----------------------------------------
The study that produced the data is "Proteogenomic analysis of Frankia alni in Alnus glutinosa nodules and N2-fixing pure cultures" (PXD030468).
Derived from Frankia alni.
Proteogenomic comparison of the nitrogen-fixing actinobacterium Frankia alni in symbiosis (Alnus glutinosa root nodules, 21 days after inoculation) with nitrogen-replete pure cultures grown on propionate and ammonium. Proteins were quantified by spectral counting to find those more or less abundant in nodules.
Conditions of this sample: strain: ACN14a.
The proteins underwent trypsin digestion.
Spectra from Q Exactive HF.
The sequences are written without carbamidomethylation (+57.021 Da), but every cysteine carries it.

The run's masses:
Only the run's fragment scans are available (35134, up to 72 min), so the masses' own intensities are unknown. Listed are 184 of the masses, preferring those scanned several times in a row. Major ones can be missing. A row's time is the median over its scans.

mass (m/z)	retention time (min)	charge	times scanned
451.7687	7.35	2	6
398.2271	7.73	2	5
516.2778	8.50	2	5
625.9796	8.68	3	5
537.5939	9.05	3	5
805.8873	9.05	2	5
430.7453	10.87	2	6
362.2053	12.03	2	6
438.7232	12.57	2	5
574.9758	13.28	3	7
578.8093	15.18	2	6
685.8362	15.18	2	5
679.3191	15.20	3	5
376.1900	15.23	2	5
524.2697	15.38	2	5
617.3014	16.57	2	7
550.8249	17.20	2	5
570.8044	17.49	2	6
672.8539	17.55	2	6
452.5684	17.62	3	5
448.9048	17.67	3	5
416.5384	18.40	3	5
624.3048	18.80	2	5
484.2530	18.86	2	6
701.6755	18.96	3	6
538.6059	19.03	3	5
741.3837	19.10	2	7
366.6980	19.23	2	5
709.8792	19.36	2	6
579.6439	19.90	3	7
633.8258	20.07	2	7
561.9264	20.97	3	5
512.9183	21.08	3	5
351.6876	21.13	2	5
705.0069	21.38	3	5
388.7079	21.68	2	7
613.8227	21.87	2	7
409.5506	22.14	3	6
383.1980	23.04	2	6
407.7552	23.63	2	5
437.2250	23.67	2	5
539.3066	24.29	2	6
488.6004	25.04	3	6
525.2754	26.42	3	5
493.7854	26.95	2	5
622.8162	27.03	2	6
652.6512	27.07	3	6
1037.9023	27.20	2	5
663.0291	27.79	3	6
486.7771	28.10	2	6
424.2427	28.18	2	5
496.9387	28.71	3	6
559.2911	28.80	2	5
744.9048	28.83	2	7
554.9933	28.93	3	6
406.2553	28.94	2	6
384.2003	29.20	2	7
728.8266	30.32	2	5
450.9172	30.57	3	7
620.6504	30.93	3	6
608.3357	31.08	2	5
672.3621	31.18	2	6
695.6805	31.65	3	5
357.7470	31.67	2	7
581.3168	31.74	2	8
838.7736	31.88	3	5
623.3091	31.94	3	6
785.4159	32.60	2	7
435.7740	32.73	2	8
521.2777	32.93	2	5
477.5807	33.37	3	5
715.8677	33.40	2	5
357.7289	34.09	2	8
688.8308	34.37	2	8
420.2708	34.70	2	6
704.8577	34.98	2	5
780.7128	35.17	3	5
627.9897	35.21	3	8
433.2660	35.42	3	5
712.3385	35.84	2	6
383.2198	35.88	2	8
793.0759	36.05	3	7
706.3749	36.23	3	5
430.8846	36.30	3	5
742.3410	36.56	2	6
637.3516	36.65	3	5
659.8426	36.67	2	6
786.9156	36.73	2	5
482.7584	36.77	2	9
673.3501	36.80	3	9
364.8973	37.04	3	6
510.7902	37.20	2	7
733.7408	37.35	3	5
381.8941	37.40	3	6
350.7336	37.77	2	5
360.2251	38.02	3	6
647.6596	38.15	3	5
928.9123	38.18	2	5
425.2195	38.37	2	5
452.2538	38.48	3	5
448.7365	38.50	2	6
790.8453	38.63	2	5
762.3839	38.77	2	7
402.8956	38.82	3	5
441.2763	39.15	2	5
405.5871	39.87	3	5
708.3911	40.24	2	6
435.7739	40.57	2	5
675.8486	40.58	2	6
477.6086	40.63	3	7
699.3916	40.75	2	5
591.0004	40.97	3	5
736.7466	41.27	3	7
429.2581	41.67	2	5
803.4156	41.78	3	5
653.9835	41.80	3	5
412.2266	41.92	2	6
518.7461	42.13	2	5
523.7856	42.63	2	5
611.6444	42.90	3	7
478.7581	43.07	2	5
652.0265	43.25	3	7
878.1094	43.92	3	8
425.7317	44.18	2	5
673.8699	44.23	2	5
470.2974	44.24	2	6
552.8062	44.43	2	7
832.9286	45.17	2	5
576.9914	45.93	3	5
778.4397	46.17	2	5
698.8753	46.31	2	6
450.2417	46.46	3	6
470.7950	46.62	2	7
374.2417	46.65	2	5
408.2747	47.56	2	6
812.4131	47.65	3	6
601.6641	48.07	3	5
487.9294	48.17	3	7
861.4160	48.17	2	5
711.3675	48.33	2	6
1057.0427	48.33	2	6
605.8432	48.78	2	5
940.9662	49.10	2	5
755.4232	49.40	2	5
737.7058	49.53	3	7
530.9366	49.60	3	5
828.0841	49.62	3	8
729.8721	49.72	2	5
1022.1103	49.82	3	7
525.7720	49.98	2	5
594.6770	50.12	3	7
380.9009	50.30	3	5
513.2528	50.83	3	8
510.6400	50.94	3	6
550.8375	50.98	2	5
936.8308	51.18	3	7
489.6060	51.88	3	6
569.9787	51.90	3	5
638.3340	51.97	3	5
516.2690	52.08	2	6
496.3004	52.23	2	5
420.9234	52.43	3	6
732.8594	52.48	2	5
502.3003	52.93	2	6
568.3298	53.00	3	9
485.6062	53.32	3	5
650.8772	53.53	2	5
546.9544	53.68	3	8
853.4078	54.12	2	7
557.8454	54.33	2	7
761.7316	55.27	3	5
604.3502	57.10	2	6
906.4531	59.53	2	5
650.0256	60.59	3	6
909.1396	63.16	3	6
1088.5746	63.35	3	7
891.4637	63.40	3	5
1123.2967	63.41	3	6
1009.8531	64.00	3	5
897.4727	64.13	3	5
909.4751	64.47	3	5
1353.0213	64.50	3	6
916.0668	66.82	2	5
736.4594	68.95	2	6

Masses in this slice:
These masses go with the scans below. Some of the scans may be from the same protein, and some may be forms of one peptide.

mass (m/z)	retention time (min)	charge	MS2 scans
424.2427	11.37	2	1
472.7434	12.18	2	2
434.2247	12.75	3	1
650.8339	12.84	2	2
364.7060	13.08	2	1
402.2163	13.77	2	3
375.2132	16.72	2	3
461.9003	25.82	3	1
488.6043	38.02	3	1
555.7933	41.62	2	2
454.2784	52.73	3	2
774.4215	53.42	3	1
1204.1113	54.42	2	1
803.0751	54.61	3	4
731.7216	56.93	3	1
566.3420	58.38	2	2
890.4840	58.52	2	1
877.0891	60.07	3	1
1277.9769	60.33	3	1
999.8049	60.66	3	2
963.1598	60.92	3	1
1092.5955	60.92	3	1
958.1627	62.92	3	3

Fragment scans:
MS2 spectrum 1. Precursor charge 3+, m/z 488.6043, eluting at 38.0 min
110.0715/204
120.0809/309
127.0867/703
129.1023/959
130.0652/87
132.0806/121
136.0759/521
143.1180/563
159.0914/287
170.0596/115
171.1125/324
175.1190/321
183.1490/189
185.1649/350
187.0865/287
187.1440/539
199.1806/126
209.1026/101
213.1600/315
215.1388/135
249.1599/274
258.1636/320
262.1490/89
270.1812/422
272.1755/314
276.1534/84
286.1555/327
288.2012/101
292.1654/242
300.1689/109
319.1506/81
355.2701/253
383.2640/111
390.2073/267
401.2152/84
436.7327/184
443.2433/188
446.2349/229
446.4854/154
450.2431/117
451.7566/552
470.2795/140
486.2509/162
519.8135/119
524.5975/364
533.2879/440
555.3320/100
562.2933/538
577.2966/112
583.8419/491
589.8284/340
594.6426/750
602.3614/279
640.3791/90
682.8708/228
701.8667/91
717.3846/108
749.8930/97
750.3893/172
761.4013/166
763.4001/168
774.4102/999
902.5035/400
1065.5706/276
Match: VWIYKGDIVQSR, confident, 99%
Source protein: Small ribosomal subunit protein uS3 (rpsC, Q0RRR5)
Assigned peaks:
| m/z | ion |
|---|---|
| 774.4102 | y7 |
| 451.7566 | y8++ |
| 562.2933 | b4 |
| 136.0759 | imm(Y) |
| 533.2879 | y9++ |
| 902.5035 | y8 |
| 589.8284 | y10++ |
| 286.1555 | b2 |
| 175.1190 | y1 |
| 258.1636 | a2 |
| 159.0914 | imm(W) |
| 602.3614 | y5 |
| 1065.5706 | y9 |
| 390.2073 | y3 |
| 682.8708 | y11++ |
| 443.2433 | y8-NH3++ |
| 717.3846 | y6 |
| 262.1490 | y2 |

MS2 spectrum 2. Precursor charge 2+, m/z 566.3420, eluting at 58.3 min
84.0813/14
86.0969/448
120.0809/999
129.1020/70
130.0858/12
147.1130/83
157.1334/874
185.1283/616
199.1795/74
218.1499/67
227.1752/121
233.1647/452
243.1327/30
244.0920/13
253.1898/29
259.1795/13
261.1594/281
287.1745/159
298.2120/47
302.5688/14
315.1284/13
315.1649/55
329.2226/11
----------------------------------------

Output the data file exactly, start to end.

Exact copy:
The study that produced the data is "Proteogenomic analysis of Frankia alni in Alnus glutinosa nodules and N2-fixing pure cultures" (PXD030468).
Derived from Frankia alni.
Proteogenomic comparison of the nitrogen-fixing actinobacterium Frankia alni in symbiosis (Alnus glutinosa root nodules, 21 days after inoculation) with nitrogen-replete pure cultures grown on propionate and ammonium. Proteins were quantified by spectral counting to find those more or less abundant in nodules.
Conditions of this sample: strain: ACN14a.
The proteins underwent trypsin digestion.
Spectra from Q Exactive HF.
The sequences are written without carbamidomethylation (+57.021 Da), but every cysteine carries it.

The run's masses:
Only the run's fragment scans are available (35134, up to 72 min), so the masses' own intensities are unknown. Listed are 184 of the masses, preferring those scanned several times in a row. Major ones can be missing. A row's time is the median over its scans.

mass (m/z)	retention time (min)	charge	times scanned
451.7687	7.35	2	6
398.2271	7.73	2	5
516.2778	8.50	2	5
625.9796	8.68	3	5
537.5939	9.05	3	5
805.8873	9.05	2	5
430.7453	10.87	2	6
362.2053	12.03	2	6
438.7232	12.57	2	5
574.9758	13.28	3	7
578.8093	15.18	2	6
685.8362	15.18	2	5
679.3191	15.20	3	5
376.1900	15.23	2	5
524.2697	15.38	2	5
617.3014	16.57	2	7
550.8249	17.20	2	5
570.8044	17.49	2	6
672.8539	17.55	2	6
452.5684	17.62	3	5
448.9048	17.67	3	5
416.5384	18.40	3	5
624.3048	18.80	2	5
484.2530	18.86	2	6
701.6755	18.96	3	6
538.6059	19.03	3	5
741.3837	19.10	2	7
366.6980	19.23	2	5
709.8792	19.36	2	6
579.6439	19.90	3	7
633.8258	20.07	2	7
561.9264	20.97	3	5
512.9183	21.08	3	5
351.6876	21.13	2	5
705.0069	21.38	3	5
388.7079	21.68	2	7
613.8227	21.87	2	7
409.5506	22.14	3	6
383.1980	23.04	2	6
407.7552	23.63	2	5
437.2250	23.67	2	5
539.3066	24.29	2	6
488.6004	25.04	3	6
525.2754	26.42	3	5
493.7854	26.95	2	5
622.8162	27.03	2	6
652.6512	27.07	3	6
1037.9023	27.20	2	5
663.0291	27.79	3	6
486.7771	28.10	2	6
424.2427	28.18	2	5
496.9387	28.71	3	6
559.2911	28.80	2	5
744.9048	28.83	2	7
554.9933	28.93	3	6
406.2553	28.94	2	6
384.2003	29.20	2	7
728.8266	30.32	2	5
450.9172	30.57	3	7
620.6504	30.93	3	6
608.3357	31.08	2	5
672.3621	31.18	2	6
695.6805	31.65	3	5
357.7470	31.67	2	7
581.3168	31.74	2	8
838.7736	31.88	3	5
623.3091	31.94	3	6
785.4159	32.60	2	7
435.7740	32.73	2	8
521.2777	32.93	2	5
477.5807	33.37	3	5
715.8677	33.40	2	5
357.7289	34.09	2	8
688.8308	34.37	2	8
420.2708	34.70	2	6
704.8577	34.98	2	5
780.7128	35.17	3	5
627.9897	35.21	3	8
433.2660	35.42	3	5
712.3385	35.84	2	6
383.2198	35.88	2	8
793.0759	36.05	3	7
706.3749	36.23	3	5
430.8846	36.30	3	5
742.3410	36.56	2	6
637.3516	36.65	3	5
659.8426	36.67	2	6
786.9156	36.73	2	5
482.7584	36.77	2	9
673.3501	36.80	3	9
364.8973	37.04	3	6
510.7902	37.20	2	7
733.7408	37.35	3	5
381.8941	37.40	3	6
350.7336	37.77	2	5
360.2251	38.02	3	6
647.6596	38.15	3	5
928.9123	38.18	2	5
425.2195	38.37	2	5
452.2538	38.48	3	5
448.7365	38.50	2	6
790.8453	38.63	2	5
762.3839	38.77	2	7
402.8956	38.82	3	5
441.2763	39.15	2	5
405.5871	39.87	3	5
708.3911	40.24	2	6
435.7739	40.57	2	5
675.8486	40.58	2	6
477.6086	40.63	3	7
699.3916	40.75	2	5
591.0004	40.97	3	5
736.7466	41.27	3	7
429.2581	41.67	2	5
803.4156	41.78	3	5
653.9835	41.80	3	5
412.2266	41.92	2	6
518.7461	42.13	2	5
523.7856	42.63	2	5
611.6444	42.90	3	7
478.7581	43.07	2	5
652.0265	43.25	3	7
878.1094	43.92	3	8
425.7317	44.18	2	5
673.8699	44.23	2	5
470.2974	44.24	2	6
552.8062	44.43	2	7
832.9286	45.17	2	5
576.9914	45.93	3	5
778.4397	46.17	2	5
698.8753	46.31	2	6
450.2417	46.46	3	6
470.7950	46.62	2	7
374.2417	46.65	2	5
408.2747	47.56	2	6
812.4131	47.65	3	6
601.6641	48.07	3	5
487.9294	48.17	3	7
861.4160	48.17	2	5
711.3675	48.33	2	6
1057.0427	48.33	2	6
605.8432	48.78	2	5
940.9662	49.10	2	5
755.4232	49.40	2	5
737.7058	49.53	3	7
530.9366	49.60	3	5
828.0841	49.62	3	8
729.8721	49.72	2	5
1022.1103	49.82	3	7
525.7720	49.98	2	5
594.6770	50.12	3	7
380.9009	50.30	3	5
513.2528	50.83	3	8
510.6400	50.94	3	6
550.8375	50.98	2	5
936.8308	51.18	3	7
489.6060	51.88	3	6
569.9787	51.90	3	5
638.3340	51.97	3	5
516.2690	52.08	2	6
496.3004	52.23	2	5
420.9234	52.43	3	6
732.8594	52.48	2	5
502.3003	52.93	2	6
568.3298	53.00	3	9
485.6062	53.32	3	5
650.8772	53.53	2	5
546.9544	53.68	3	8
853.4078	54.12	2	7
557.8454	54.33	2	7
761.7316	55.27	3	5
604.3502	57.10	2	6
906.4531	59.53	2	5
650.0256	60.59	3	6
909.1396	63.16	3	6
1088.5746	63.35	3	7
891.4637	63.40	3	5
1123.2967	63.41	3	6
1009.8531	64.00	3	5
897.4727	64.13	3	5
909.4751	64.47	3	5
1353.0213	64.50	3	6
916.0668	66.82	2	5
736.4594	68.95	2	6

Masses in this slice:
These masses go with the scans below. Some of the scans may be from the same protein, and some may be forms of one peptide.

mass (m/z)	retention time (min)	charge	MS2 scans
424.2427	11.37	2	1
472.7434	12.18	2	2
434.2247	12.75	3	1
650.8339	12.84	2	2
364.7060	13.08	2	1
402.2163	13.77	2	3
375.2132	16.72	2	3
461.9003	25.82	3	1
488.6043	38.02	3	1
555.7933	41.62	2	2
454.2784	52.73	3	2
774.4215	53.42	3	1
1204.1113	54.42	2	1
803.0751	54.61	3	4
731.7216	56.93	3	1
566.3420	58.38	2	2
890.4840	58.52	2	1
877.0891	60.07	3	1
1277.9769	60.33	3	1
999.8049	60.66	3	2
963.1598	60.92	3	1
1092.5955	60.92	3	1
958.1627	62.92	3	3

Fragment scans:
MS2 spectrum 1. Precursor charge 3+, m/z 488.6043, eluting at 38.0 min
110.0715/204
120.0809/309
127.0867/703
129.1023/959
130.0652/87
132.0806/121
136.0759/521
143.1180/563
159.0914/287
170.0596/115
171.1125/324
175.1190/321
183.1490/189
185.1649/350
187.0865/287
187.1440/539
199.1806/126
209.1026/101
213.1600/315
215.1388/135
249.1599/274
258.1636/320
262.1490/89
270.1812/422
272.1755/314
276.1534/84
286.1555/327
288.2012/101
292.1654/242
300.1689/109
319.1506/81
355.2701/253
383.2640/111
390.2073/267
401.2152/84
436.7327/184
443.2433/188
446.2349/229
446.4854/154
450.2431/117
451.7566/552
470.2795/140
486.2509/162
519.8135/119
524.5975/364
533.2879/440
555.3320/100
562.2933/538
577.2966/112
583.8419/491
589.8284/340
594.6426/750
602.3614/279
640.3791/90
682.8708/228
701.8667/91
717.3846/108
749.8930/97
750.3893/172
761.4013/166
763.4001/168
774.4102/999
902.5035/400
1065.5706/276
Match: VWIYKGDIVQSR, confident, 99%
Source protein: Small ribosomal subunit protein uS3 (rpsC, Q0RRR5)
Assigned peaks:
| m/z | ion |
|---|---|
| 774.4102 | y7 |
| 451.7566 | y8++ |
| 562.2933 | b4 |
| 136.0759 | imm(Y) |
| 533.2879 | y9++ |
| 902.5035 | y8 |
| 589.8284 | y10++ |
| 286.1555 | b2 |
| 175.1190 | y1 |
| 258.1636 | a2 |
| 159.0914 | imm(W) |
| 602.3614 | y5 |
| 1065.5706 | y9 |
| 390.2073 | y3 |
| 682.8708 | y11++ |
| 443.2433 | y8-NH3++ |
| 717.3846 | y6 |
| 262.1490 | y2 |

MS2 spectrum 2. Precursor charge 2+, m/z 566.3420, eluting at 58.3 min
84.0813/14
86.0969/448
120.0809/999
129.1020/70
130.0858/12
147.1130/83
157.1334/874
185.1283/616
199.1795/74
218.1499/67
227.1752/121
233.1647/452
243.1327/30
244.0920/13
253.1898/29
259.1795/13
261.1594/281
287.1745/159
298.2120/47
302.5688/14
315.1284/13
315.1649/55
329.2226/11